We’ve all heard the saying, “A picture is worth a thousand words.” So why not use pictures as a tool for learning words? In fact, many parents and teachers use picture books with early learners to help them understand that words convey meaning, even before they are aware of the text.
That’s just part of the reasoning and research behind why Waterford’s early learning curricula use images (like in the picture book below!) to help young children engage with lessons and develop reading and language skills.
But images can also cater to an individual student’s needs, backgrounds, and levels of proficiency of each child – making pictures also a wonderful resource for teaching English language learners.
Besides picture books, here are some other ways to use photos with English language learners:
Compare and contrast- Students can compare and contrast two different images. What are some similarities? Differences? Encourage them to use vocabulary words and to share their findings with another learner.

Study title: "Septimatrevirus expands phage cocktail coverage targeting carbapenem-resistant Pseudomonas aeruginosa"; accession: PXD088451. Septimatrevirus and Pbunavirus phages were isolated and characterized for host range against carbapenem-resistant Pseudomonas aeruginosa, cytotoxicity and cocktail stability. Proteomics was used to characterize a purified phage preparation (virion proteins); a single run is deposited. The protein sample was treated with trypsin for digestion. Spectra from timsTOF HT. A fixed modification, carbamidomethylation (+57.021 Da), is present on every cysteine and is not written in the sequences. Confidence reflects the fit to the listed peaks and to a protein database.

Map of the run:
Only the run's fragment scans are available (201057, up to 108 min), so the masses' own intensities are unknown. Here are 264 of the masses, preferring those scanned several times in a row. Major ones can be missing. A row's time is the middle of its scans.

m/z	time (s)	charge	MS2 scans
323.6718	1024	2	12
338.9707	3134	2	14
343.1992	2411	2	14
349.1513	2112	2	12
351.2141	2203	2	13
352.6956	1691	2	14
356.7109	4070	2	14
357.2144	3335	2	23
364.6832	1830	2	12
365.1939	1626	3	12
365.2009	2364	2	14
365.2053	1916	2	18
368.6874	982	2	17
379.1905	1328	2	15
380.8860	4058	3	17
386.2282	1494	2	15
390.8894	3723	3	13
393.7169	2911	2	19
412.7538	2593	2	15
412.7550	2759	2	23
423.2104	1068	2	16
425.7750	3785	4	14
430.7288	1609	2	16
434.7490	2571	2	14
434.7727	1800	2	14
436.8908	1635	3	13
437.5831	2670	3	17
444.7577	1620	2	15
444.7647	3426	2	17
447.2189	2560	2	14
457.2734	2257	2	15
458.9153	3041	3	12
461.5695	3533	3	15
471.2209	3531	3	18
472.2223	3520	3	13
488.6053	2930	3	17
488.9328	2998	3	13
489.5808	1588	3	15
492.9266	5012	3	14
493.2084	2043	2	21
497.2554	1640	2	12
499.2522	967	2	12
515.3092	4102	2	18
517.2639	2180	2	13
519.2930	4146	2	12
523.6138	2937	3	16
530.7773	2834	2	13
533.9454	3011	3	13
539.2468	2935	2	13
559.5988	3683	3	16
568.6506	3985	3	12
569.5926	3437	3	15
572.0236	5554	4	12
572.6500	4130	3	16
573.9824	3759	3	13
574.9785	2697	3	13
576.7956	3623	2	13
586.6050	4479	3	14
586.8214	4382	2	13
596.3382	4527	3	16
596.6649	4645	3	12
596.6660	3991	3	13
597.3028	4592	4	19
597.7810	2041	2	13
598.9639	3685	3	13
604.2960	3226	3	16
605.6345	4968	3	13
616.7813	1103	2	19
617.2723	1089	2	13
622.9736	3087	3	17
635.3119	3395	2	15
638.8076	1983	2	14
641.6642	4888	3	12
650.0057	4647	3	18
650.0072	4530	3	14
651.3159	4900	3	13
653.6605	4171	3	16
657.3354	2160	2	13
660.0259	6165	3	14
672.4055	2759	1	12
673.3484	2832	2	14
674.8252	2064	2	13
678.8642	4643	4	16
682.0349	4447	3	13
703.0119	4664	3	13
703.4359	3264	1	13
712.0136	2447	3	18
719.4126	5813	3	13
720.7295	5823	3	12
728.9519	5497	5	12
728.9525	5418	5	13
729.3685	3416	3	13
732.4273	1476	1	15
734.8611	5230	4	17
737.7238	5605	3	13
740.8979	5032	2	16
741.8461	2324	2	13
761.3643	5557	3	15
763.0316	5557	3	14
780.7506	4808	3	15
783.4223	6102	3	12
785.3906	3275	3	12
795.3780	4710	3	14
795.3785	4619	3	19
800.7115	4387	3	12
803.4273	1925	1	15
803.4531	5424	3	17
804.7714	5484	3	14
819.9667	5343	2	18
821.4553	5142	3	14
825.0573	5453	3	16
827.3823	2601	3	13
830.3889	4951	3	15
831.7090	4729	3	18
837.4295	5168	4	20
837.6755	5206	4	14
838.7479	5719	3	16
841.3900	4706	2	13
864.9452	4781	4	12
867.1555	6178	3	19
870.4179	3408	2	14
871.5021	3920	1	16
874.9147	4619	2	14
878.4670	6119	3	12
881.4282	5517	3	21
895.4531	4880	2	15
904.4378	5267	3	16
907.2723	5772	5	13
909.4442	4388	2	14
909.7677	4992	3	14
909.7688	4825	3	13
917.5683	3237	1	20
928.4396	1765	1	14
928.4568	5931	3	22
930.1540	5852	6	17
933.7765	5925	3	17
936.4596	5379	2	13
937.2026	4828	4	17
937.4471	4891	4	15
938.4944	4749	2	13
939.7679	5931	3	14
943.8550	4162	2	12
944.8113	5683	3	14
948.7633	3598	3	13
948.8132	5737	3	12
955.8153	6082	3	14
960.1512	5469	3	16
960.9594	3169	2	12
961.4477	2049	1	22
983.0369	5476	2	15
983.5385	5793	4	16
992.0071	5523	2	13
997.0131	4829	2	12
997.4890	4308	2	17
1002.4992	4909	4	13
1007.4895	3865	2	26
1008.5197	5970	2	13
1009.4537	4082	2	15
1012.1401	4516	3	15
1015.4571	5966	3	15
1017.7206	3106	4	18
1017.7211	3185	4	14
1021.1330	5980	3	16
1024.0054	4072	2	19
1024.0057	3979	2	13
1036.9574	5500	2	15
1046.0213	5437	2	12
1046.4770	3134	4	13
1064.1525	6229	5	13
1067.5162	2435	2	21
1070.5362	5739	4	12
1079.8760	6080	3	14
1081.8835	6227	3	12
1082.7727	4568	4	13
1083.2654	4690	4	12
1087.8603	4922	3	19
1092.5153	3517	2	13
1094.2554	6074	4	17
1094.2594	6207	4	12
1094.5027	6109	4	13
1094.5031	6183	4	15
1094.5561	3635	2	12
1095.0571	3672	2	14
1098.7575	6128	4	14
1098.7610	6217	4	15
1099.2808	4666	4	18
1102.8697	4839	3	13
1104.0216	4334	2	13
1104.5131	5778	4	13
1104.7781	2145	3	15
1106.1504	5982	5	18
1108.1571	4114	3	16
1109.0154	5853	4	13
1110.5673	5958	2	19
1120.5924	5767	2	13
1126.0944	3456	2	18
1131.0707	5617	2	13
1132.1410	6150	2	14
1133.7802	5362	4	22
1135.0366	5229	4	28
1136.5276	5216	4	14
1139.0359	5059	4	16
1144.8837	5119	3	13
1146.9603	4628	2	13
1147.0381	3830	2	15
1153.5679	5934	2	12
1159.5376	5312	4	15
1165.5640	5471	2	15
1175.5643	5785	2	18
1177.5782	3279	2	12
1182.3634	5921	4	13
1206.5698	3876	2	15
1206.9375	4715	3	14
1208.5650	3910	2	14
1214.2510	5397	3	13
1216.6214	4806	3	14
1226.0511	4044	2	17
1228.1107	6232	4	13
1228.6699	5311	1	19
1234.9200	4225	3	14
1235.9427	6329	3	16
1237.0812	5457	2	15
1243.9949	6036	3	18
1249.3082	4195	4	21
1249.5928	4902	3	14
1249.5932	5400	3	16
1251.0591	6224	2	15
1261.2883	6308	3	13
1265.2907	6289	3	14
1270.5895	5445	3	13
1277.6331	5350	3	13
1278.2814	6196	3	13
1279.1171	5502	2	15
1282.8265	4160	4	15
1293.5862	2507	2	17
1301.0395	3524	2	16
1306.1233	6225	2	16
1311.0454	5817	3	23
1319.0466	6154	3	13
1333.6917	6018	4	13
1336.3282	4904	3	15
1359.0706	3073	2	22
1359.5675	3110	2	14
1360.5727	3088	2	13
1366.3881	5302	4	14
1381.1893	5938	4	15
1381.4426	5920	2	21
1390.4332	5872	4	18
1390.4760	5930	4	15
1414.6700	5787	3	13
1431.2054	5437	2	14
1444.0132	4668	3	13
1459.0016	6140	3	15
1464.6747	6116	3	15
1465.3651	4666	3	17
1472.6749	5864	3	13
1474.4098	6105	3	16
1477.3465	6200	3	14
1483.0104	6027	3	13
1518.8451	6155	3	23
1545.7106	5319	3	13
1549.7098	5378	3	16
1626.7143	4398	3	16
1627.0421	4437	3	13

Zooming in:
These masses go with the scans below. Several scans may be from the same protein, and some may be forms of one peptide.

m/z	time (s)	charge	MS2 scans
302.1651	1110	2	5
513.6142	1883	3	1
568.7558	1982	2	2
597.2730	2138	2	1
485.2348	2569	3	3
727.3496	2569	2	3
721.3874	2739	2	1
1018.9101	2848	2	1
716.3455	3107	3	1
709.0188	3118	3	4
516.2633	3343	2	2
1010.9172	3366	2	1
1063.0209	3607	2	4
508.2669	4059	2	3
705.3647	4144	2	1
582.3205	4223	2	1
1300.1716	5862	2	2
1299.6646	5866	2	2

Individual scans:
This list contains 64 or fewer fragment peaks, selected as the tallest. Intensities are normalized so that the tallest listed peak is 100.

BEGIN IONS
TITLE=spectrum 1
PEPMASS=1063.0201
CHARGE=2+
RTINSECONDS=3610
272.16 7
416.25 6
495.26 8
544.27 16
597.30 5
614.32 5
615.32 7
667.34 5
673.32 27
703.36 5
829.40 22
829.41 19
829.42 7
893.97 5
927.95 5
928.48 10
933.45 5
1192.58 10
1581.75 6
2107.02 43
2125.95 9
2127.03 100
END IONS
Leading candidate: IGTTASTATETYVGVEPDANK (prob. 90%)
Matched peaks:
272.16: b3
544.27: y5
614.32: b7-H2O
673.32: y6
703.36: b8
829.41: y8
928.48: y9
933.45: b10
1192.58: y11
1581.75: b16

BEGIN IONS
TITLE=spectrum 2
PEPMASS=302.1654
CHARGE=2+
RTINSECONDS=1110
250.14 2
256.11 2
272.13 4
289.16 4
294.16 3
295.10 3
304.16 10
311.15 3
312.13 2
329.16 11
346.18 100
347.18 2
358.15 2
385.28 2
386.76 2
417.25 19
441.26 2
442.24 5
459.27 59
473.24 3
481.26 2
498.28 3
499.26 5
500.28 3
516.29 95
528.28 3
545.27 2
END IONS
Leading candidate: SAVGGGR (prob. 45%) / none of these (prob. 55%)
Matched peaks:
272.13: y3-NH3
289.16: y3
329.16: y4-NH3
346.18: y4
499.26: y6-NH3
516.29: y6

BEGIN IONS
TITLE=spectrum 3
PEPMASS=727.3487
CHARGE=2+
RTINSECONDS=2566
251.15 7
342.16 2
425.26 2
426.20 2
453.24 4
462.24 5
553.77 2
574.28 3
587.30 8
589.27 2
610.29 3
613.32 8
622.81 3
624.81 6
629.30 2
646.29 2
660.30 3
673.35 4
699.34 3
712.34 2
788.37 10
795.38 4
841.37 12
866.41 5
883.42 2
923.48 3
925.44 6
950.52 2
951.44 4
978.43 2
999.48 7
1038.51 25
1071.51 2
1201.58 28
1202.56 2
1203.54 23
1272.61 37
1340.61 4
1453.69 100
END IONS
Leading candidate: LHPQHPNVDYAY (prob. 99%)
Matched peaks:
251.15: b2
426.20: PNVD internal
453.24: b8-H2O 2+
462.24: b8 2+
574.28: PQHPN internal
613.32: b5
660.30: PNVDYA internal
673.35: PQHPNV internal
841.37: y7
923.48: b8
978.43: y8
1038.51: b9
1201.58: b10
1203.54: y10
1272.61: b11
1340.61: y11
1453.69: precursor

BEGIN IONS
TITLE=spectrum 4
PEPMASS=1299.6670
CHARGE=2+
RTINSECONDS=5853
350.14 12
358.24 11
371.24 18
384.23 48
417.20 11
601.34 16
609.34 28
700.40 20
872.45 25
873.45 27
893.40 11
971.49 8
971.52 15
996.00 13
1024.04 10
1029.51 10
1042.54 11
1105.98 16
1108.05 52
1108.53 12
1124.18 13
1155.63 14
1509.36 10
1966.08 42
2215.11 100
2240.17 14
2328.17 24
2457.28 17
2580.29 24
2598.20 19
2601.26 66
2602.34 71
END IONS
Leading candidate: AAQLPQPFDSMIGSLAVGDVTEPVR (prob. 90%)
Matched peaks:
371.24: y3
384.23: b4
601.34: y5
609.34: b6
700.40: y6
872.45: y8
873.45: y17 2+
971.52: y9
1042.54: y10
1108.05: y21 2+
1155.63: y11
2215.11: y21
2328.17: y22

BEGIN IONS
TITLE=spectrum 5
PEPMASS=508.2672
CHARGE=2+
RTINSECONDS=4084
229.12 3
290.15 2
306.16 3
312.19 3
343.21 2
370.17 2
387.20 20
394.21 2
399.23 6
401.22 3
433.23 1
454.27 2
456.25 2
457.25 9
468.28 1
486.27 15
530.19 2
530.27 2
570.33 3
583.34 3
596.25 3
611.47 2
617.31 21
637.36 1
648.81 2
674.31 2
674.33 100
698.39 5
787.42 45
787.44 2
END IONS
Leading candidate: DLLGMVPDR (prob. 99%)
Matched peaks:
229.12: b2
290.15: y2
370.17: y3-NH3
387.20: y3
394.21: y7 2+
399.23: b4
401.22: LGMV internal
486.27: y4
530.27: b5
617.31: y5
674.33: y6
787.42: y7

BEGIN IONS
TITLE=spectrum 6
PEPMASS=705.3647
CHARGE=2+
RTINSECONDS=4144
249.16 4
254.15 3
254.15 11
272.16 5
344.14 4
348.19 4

Thought bubbles- Create thought bubbles for characters in the picture. Ask the students, “what are they thinking?” to help them get started.
Image detective- Ask the students a question about the photo and have them identify clues. Then based on their “investigation” have them come up with a conclusion.
Speaking practice- Find a simple audio recording tool and have the ELL record their description of a photo. They can then listen to their recording and keep practicing – don’t forget to have them listen to old recordings to show their progress! Waterford Reading includes recording tools for this very purpose.
Inspire writing- Let your learner write down words that first come to mind when looking at the picture. Over time, as their writing improves, encourage them to write full sentences.
For more ideas and information on this, check out this blog on Edutopia. How do you use photos with English language learners?